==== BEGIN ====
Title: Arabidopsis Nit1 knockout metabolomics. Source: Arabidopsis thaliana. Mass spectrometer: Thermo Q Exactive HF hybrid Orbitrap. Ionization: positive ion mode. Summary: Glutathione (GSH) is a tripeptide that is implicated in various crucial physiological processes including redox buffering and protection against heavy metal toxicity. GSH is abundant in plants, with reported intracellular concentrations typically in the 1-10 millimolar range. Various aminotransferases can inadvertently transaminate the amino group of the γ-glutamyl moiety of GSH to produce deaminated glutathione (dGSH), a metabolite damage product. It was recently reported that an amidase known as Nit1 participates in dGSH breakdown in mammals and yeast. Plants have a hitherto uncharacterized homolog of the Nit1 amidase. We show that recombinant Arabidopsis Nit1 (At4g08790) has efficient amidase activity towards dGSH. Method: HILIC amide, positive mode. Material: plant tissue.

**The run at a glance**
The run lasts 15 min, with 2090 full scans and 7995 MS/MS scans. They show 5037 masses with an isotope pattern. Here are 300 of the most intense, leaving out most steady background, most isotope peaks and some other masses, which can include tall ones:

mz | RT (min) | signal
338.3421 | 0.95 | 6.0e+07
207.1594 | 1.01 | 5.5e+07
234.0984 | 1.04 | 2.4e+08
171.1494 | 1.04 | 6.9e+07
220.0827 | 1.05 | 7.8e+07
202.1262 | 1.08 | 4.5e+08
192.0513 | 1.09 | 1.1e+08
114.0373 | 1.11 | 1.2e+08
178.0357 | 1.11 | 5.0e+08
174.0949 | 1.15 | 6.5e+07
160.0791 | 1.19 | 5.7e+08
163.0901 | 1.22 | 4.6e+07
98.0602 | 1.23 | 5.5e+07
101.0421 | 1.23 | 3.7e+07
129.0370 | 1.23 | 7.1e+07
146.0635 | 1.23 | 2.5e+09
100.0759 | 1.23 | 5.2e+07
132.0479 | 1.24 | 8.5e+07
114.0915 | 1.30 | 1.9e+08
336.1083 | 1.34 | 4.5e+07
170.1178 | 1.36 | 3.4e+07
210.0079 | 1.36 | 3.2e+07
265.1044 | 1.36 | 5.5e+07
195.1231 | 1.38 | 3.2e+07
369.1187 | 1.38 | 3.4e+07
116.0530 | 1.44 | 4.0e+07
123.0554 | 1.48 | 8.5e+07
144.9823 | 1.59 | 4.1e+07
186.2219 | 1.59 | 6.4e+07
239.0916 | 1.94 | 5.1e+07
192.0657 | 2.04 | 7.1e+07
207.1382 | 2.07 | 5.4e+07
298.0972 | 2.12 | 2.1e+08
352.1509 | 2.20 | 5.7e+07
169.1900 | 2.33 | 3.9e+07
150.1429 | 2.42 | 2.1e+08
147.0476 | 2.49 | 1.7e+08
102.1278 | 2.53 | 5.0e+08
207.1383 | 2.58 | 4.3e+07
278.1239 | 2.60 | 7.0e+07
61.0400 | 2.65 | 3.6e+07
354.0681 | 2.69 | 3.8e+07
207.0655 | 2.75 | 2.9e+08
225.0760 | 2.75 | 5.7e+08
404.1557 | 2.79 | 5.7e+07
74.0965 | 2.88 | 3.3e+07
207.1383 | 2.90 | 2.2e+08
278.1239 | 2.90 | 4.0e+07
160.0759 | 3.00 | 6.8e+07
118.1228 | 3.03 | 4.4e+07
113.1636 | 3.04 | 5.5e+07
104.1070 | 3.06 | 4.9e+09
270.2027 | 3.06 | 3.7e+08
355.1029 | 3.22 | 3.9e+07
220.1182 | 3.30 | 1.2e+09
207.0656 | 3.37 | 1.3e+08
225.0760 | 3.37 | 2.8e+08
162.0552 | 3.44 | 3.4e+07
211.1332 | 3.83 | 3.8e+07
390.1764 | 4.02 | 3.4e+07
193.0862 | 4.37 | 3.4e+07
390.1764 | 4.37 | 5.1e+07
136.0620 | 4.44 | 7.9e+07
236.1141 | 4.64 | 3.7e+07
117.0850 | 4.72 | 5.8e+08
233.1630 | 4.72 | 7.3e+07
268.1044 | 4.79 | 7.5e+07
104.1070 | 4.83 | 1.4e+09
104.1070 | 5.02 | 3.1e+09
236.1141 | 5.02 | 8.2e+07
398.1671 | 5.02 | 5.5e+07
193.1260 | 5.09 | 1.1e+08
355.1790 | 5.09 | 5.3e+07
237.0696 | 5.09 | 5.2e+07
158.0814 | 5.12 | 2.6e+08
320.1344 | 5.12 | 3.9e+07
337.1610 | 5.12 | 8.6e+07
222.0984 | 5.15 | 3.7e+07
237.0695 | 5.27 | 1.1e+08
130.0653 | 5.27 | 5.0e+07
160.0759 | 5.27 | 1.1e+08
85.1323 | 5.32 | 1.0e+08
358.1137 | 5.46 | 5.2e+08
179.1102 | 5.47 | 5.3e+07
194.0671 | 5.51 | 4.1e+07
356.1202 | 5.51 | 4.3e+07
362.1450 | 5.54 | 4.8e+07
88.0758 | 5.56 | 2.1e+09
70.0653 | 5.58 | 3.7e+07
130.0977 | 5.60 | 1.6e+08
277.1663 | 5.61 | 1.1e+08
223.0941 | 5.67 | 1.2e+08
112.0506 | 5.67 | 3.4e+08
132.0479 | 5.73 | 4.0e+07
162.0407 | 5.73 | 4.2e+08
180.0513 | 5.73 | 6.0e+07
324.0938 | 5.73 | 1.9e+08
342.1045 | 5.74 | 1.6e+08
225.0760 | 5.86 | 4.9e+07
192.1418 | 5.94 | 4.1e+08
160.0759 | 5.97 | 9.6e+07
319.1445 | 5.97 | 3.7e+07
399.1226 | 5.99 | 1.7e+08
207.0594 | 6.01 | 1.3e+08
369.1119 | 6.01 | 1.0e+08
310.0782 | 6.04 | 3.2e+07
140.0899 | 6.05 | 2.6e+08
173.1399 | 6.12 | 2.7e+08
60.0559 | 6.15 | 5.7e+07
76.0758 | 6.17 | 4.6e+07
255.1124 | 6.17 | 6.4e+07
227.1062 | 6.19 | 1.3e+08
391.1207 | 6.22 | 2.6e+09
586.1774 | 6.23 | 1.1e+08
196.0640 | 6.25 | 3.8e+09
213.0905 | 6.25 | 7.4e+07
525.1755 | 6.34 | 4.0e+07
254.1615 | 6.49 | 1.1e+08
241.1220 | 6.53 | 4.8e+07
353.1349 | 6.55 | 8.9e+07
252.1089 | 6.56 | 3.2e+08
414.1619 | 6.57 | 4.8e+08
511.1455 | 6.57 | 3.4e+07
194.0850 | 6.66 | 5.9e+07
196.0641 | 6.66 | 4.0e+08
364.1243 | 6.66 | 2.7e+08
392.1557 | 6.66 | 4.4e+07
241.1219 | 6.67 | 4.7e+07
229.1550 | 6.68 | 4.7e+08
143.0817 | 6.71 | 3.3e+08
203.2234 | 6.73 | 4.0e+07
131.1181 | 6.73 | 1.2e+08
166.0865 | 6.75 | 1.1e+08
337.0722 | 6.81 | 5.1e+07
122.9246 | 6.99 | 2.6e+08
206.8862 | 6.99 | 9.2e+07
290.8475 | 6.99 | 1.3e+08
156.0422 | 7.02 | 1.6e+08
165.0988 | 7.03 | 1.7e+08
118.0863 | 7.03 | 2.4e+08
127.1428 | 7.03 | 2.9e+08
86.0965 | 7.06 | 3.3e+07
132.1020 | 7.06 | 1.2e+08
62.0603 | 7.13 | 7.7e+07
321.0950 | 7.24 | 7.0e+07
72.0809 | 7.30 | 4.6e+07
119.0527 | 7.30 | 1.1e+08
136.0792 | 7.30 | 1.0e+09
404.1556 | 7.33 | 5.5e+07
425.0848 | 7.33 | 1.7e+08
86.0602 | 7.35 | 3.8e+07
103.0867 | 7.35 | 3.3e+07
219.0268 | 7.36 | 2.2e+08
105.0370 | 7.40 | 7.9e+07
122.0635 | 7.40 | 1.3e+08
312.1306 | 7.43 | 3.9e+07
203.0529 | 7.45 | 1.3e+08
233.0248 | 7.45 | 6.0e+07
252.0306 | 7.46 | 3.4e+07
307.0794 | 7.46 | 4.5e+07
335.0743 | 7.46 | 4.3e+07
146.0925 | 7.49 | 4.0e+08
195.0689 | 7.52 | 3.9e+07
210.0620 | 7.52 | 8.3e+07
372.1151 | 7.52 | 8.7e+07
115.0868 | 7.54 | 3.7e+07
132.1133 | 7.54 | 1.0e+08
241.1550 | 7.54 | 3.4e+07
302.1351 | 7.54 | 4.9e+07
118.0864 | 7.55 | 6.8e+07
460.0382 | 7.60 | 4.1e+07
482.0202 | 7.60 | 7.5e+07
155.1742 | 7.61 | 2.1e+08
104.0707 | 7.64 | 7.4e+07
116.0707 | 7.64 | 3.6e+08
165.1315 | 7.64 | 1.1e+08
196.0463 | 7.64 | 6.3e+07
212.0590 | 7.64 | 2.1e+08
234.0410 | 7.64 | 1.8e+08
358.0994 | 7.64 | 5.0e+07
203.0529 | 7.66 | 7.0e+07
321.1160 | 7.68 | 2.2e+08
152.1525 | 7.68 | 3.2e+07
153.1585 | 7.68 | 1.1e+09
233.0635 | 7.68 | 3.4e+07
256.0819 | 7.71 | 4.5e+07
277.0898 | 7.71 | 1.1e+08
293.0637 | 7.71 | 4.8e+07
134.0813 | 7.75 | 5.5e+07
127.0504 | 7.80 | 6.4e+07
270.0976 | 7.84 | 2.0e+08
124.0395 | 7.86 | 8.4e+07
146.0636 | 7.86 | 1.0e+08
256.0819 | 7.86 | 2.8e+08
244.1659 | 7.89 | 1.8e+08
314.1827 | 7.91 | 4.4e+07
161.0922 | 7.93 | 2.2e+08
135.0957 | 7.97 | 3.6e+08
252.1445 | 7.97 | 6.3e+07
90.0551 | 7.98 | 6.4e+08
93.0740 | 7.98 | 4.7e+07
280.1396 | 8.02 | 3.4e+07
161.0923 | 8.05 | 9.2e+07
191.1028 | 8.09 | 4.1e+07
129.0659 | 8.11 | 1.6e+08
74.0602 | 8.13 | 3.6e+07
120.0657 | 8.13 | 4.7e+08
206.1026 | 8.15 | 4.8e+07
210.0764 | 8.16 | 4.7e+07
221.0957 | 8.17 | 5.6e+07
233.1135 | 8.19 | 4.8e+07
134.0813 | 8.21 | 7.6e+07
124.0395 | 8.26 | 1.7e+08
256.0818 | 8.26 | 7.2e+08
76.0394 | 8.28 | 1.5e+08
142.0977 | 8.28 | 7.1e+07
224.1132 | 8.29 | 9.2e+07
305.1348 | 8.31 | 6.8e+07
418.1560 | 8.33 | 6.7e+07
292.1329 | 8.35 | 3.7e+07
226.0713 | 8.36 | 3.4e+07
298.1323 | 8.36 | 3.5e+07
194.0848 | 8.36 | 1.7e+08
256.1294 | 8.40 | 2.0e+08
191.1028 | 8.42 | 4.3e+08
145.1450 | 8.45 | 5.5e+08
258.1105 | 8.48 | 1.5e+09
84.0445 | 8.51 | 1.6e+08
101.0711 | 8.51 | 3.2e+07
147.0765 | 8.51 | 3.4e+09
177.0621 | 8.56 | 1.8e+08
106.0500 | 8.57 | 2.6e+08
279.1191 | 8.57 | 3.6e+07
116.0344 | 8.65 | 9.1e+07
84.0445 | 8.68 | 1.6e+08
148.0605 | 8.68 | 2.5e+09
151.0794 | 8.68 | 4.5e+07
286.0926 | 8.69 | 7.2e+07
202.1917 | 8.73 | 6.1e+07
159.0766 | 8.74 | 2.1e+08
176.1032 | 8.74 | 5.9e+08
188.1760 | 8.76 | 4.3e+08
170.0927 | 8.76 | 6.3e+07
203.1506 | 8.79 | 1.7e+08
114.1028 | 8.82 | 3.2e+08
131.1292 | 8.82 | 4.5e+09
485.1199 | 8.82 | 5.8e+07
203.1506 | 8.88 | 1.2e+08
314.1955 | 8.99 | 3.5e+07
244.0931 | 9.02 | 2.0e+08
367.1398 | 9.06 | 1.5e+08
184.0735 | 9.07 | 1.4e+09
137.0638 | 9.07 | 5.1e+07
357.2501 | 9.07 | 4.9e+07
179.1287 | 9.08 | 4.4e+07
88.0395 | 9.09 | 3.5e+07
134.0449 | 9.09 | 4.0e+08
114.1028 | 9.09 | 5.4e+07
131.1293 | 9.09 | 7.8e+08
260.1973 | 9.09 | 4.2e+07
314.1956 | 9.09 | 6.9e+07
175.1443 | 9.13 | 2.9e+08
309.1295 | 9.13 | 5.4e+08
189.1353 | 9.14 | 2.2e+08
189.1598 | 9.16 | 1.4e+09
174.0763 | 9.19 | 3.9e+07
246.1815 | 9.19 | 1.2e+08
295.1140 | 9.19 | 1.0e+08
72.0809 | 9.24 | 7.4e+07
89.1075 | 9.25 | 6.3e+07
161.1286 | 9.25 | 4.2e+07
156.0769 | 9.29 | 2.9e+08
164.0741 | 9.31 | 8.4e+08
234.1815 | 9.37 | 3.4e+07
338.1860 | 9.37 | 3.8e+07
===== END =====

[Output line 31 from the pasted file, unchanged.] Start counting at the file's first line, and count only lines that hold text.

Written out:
123.0554 | 1.48 | 8.5e+07